How to Address Caregiver Anxiety

Experiencing stress is a normal part of assisting someone as a caregiver. With that said, constant worrying and persistent anxiety associated with caregiving are not expected. If you are a caregiver experiencing persistent or pervasive stress, there are some strategies you can employ to address your anxiety.

Symptoms of Anxiety

You may be like a notable percentage of caregivers and not even appreciate that you are experiencing what clinically is known as anxiety. You may be brushing off clinical anxiety as “just being stressed out.”

Alternatively, you may be the loved one of a caregiver assisting another family member. You may be concerned about your loved one who is caregiving and wonder whether or not he or she might be suffering from caregiver anxiety.

Indeed, it certainly is possible that you are the recipient of caregiving assistance. You may be concerned that your caregiver is experiencing more than “normal stress” and suffering from anxiety.

No matter the scenario at hand, there are some symptoms of anxiety that you should bear in mind, according to the Mayo Clinic:

  • Feeling nervous, restless, or tense
  • Having a sense of impending danger, panic, or doom
  • Having an increased heart rate
  • Breathing rapidly (hyperventilation)
  • Sweating
  • Trembling
  • Feeling weak or tired
  • Trouble concentrating or thinking about anything other than the present worry
  • Having trouble sleeping
  • Experiencing gastrointestinal (GI) problems
  • Having difficulty controlling worry
  • Having the urge to avoid things that trigger anxiety

Recognize the Signs and Symptoms of Anxiety

The first step is identifying when you’re becoming anxious and experiencing anxiety. It is to recognize one or more of the signs and symptoms mentioned a moment ago for what they are.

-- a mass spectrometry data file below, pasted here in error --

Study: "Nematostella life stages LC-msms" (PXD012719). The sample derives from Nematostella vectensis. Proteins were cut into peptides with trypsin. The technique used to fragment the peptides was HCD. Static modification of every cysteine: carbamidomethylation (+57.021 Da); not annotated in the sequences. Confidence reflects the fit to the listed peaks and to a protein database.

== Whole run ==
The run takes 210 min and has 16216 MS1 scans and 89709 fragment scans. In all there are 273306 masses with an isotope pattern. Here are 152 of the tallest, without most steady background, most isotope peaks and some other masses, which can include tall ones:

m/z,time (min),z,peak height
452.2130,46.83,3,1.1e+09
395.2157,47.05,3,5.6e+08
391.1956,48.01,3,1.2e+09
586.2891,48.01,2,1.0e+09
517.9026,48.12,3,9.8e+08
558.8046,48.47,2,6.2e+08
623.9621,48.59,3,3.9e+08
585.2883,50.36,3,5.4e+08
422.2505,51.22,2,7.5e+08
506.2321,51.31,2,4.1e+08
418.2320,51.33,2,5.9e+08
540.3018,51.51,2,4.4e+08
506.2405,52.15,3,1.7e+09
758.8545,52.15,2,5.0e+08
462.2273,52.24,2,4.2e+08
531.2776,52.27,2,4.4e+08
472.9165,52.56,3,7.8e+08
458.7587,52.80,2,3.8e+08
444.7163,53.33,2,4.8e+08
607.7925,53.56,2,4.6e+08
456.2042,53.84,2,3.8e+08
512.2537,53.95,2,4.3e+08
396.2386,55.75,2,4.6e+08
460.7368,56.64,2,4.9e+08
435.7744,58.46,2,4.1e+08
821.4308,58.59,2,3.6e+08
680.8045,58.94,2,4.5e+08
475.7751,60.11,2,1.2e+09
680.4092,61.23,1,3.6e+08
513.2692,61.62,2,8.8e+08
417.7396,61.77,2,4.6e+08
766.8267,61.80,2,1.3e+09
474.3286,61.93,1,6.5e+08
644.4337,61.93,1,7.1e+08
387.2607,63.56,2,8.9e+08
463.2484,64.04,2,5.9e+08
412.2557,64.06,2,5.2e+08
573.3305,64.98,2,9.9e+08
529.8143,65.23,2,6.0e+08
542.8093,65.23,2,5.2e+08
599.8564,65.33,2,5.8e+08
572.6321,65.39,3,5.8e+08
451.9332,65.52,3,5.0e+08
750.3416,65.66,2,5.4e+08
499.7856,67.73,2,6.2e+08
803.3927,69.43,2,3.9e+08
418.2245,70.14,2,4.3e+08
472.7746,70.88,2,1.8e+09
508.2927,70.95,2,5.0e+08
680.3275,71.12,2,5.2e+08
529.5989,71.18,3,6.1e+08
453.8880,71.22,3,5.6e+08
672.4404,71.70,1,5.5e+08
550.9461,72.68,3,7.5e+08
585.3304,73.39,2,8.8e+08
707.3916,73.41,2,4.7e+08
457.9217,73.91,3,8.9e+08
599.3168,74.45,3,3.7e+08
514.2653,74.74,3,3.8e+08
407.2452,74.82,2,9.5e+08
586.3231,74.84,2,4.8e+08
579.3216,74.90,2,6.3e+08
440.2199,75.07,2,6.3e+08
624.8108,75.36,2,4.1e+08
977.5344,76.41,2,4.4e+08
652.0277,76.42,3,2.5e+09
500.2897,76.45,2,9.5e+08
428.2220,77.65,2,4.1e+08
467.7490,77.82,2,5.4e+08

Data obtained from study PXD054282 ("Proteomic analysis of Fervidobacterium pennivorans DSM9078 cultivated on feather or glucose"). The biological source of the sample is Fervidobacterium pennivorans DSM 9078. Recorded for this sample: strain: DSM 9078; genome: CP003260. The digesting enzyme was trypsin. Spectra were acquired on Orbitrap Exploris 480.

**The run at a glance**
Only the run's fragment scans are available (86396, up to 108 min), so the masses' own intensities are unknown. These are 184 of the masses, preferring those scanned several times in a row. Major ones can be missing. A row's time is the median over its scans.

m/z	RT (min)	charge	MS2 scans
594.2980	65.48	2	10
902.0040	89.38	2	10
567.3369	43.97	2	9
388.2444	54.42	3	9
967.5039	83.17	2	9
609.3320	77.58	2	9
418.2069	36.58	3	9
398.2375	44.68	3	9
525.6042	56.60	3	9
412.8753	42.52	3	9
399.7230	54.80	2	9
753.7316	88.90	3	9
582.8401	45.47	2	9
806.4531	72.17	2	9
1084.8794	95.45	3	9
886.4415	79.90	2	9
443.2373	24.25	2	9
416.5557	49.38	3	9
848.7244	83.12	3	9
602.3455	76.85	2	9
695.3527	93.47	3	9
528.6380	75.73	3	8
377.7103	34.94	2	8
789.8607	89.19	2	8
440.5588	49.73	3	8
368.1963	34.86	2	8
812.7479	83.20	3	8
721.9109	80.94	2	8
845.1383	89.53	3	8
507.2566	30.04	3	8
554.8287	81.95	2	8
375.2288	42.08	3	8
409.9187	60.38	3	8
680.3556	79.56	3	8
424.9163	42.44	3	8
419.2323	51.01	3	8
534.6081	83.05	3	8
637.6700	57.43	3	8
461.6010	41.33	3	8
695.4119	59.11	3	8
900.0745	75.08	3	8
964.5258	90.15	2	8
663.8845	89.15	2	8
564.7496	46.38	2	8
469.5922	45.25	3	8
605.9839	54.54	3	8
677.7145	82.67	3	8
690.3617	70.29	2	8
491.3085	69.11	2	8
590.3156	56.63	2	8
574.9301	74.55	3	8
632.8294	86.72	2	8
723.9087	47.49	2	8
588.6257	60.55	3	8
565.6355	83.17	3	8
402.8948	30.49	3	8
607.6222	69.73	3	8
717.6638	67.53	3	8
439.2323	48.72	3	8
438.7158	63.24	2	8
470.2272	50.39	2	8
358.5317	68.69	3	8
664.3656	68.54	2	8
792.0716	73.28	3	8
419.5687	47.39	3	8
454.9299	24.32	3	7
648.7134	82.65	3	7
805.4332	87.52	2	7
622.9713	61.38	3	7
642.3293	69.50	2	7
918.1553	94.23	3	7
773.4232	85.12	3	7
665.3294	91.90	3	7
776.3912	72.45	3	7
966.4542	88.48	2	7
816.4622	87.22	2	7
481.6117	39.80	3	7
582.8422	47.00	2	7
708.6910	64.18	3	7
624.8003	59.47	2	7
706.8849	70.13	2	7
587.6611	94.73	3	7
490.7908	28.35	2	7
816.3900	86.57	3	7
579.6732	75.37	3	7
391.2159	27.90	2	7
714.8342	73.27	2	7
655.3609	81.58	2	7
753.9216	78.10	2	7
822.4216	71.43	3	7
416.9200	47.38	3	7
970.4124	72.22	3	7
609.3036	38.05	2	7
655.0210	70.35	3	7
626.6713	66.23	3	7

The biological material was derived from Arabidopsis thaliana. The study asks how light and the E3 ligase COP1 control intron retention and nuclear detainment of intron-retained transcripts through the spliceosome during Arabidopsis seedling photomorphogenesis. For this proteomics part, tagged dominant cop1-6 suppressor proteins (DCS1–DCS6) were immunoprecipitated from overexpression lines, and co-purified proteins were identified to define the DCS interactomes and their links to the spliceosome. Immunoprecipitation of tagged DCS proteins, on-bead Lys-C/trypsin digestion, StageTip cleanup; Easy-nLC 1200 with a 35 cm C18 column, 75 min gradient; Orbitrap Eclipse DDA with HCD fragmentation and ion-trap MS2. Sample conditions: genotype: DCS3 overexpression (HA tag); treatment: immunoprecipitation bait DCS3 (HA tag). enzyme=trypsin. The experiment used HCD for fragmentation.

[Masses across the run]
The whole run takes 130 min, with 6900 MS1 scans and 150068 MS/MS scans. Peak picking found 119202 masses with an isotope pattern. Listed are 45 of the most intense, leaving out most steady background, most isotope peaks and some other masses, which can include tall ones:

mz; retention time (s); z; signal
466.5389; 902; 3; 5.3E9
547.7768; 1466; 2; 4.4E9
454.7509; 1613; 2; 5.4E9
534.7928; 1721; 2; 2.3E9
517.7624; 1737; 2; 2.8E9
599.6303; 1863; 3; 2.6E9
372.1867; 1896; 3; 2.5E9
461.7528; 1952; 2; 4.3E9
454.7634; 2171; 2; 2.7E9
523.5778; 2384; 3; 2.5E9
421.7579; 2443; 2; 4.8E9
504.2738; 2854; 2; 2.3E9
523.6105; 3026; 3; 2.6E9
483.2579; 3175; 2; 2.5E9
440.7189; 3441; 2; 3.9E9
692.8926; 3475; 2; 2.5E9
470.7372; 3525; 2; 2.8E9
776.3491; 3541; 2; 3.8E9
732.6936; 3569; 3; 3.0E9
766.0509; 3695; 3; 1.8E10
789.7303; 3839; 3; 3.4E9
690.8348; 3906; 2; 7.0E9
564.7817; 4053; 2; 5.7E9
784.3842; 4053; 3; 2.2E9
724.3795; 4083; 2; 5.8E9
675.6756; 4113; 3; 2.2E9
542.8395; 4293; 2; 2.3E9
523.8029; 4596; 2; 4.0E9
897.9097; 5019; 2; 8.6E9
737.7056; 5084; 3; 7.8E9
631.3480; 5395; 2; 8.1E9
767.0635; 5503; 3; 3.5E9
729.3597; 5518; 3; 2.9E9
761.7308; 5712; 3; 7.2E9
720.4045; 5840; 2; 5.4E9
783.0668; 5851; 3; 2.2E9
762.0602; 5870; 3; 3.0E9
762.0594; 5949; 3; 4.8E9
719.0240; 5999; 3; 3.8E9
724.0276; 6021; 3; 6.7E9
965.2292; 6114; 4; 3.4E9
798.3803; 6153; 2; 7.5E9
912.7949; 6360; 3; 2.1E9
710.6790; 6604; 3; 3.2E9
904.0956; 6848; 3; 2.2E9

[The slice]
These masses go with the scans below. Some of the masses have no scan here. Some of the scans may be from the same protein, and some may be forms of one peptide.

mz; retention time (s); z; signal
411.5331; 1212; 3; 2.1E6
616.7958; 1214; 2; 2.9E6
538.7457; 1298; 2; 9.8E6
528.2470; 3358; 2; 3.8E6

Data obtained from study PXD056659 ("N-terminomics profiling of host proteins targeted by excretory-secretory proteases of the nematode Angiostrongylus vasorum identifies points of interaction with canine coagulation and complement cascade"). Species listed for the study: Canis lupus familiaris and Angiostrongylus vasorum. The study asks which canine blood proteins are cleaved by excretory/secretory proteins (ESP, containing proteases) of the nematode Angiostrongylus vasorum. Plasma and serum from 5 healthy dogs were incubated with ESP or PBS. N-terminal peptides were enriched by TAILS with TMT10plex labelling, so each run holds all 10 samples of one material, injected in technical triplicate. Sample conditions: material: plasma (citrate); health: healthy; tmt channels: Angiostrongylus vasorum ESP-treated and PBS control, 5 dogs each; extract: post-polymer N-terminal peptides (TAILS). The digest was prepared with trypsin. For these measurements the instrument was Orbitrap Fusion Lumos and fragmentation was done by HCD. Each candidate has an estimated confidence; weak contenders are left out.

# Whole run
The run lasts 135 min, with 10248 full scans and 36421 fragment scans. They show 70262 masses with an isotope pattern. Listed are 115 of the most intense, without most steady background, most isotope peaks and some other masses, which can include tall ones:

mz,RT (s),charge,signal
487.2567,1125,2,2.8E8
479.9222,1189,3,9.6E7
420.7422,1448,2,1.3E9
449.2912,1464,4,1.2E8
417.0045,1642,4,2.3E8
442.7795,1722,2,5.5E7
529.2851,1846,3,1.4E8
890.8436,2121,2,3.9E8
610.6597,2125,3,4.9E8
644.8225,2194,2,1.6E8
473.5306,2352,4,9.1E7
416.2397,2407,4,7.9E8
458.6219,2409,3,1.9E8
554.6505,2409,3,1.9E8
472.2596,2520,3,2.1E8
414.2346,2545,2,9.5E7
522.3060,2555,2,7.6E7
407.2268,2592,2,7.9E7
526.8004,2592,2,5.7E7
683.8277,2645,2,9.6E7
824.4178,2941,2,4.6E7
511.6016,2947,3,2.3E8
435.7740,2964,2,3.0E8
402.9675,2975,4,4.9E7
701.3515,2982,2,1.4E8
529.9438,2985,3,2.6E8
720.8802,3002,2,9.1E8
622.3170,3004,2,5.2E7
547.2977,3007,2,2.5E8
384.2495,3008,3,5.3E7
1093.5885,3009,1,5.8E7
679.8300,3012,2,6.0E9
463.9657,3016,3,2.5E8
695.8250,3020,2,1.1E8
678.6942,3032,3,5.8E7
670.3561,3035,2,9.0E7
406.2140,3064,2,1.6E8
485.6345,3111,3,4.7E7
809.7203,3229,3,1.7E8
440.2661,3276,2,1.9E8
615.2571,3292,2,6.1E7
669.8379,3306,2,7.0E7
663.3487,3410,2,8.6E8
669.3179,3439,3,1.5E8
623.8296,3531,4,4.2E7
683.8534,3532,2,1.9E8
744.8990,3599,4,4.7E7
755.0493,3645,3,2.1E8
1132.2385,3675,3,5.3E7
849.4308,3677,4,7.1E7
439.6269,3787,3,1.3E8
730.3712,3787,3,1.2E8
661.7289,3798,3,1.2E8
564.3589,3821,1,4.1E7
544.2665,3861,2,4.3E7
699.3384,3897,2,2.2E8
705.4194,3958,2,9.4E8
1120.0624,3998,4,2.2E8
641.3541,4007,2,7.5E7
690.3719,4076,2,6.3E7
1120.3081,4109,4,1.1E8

A primary step to address caregiver stress is recognizing your body’s response. Listen to your body. Recognize physical changes in your body, particularly those listed previously in this article.

Don’t let your body’s symptoms scare you. Consider them as attempts to get your attention to the reality that you are experiencing caregiver stress. Once you know the sensations and signs, you place yourself in a position to be able to control them. You put yourself in a position to better address caregiver stress now and into the future.

Take Time to Practice Relaxation

As a caregiver, you must remember that self-care is not selfish. It is necessary for you, your family, your profession, your friends, and even the person you provide caregiving assistance to.

There are relaxation techniques that can quickly restore at least some sense of calm when you are experiencing stress and even anxiety. Examples of relaxation techniques that have proven beneficial to people experiencing caregiver anxiety include:

  • Deep breathing
  • Massage
  • Meditation
  • Tai chi
  • Yoga
  • Biofeedback
  • Music and art therapy
  • Aromatherapy
  • Hydrotherapy
  • Progressive muscle relaxation
  • Visualization
  • Autogenic relaxation (imagery and body awareness)

The Mayo Clinic recommends using relaxation techniques and positive coping methods to optimize the possibility of overcoming anxiety associated with caregiving. These positive coping methods include:

  • Thinking positively
  • Finding humor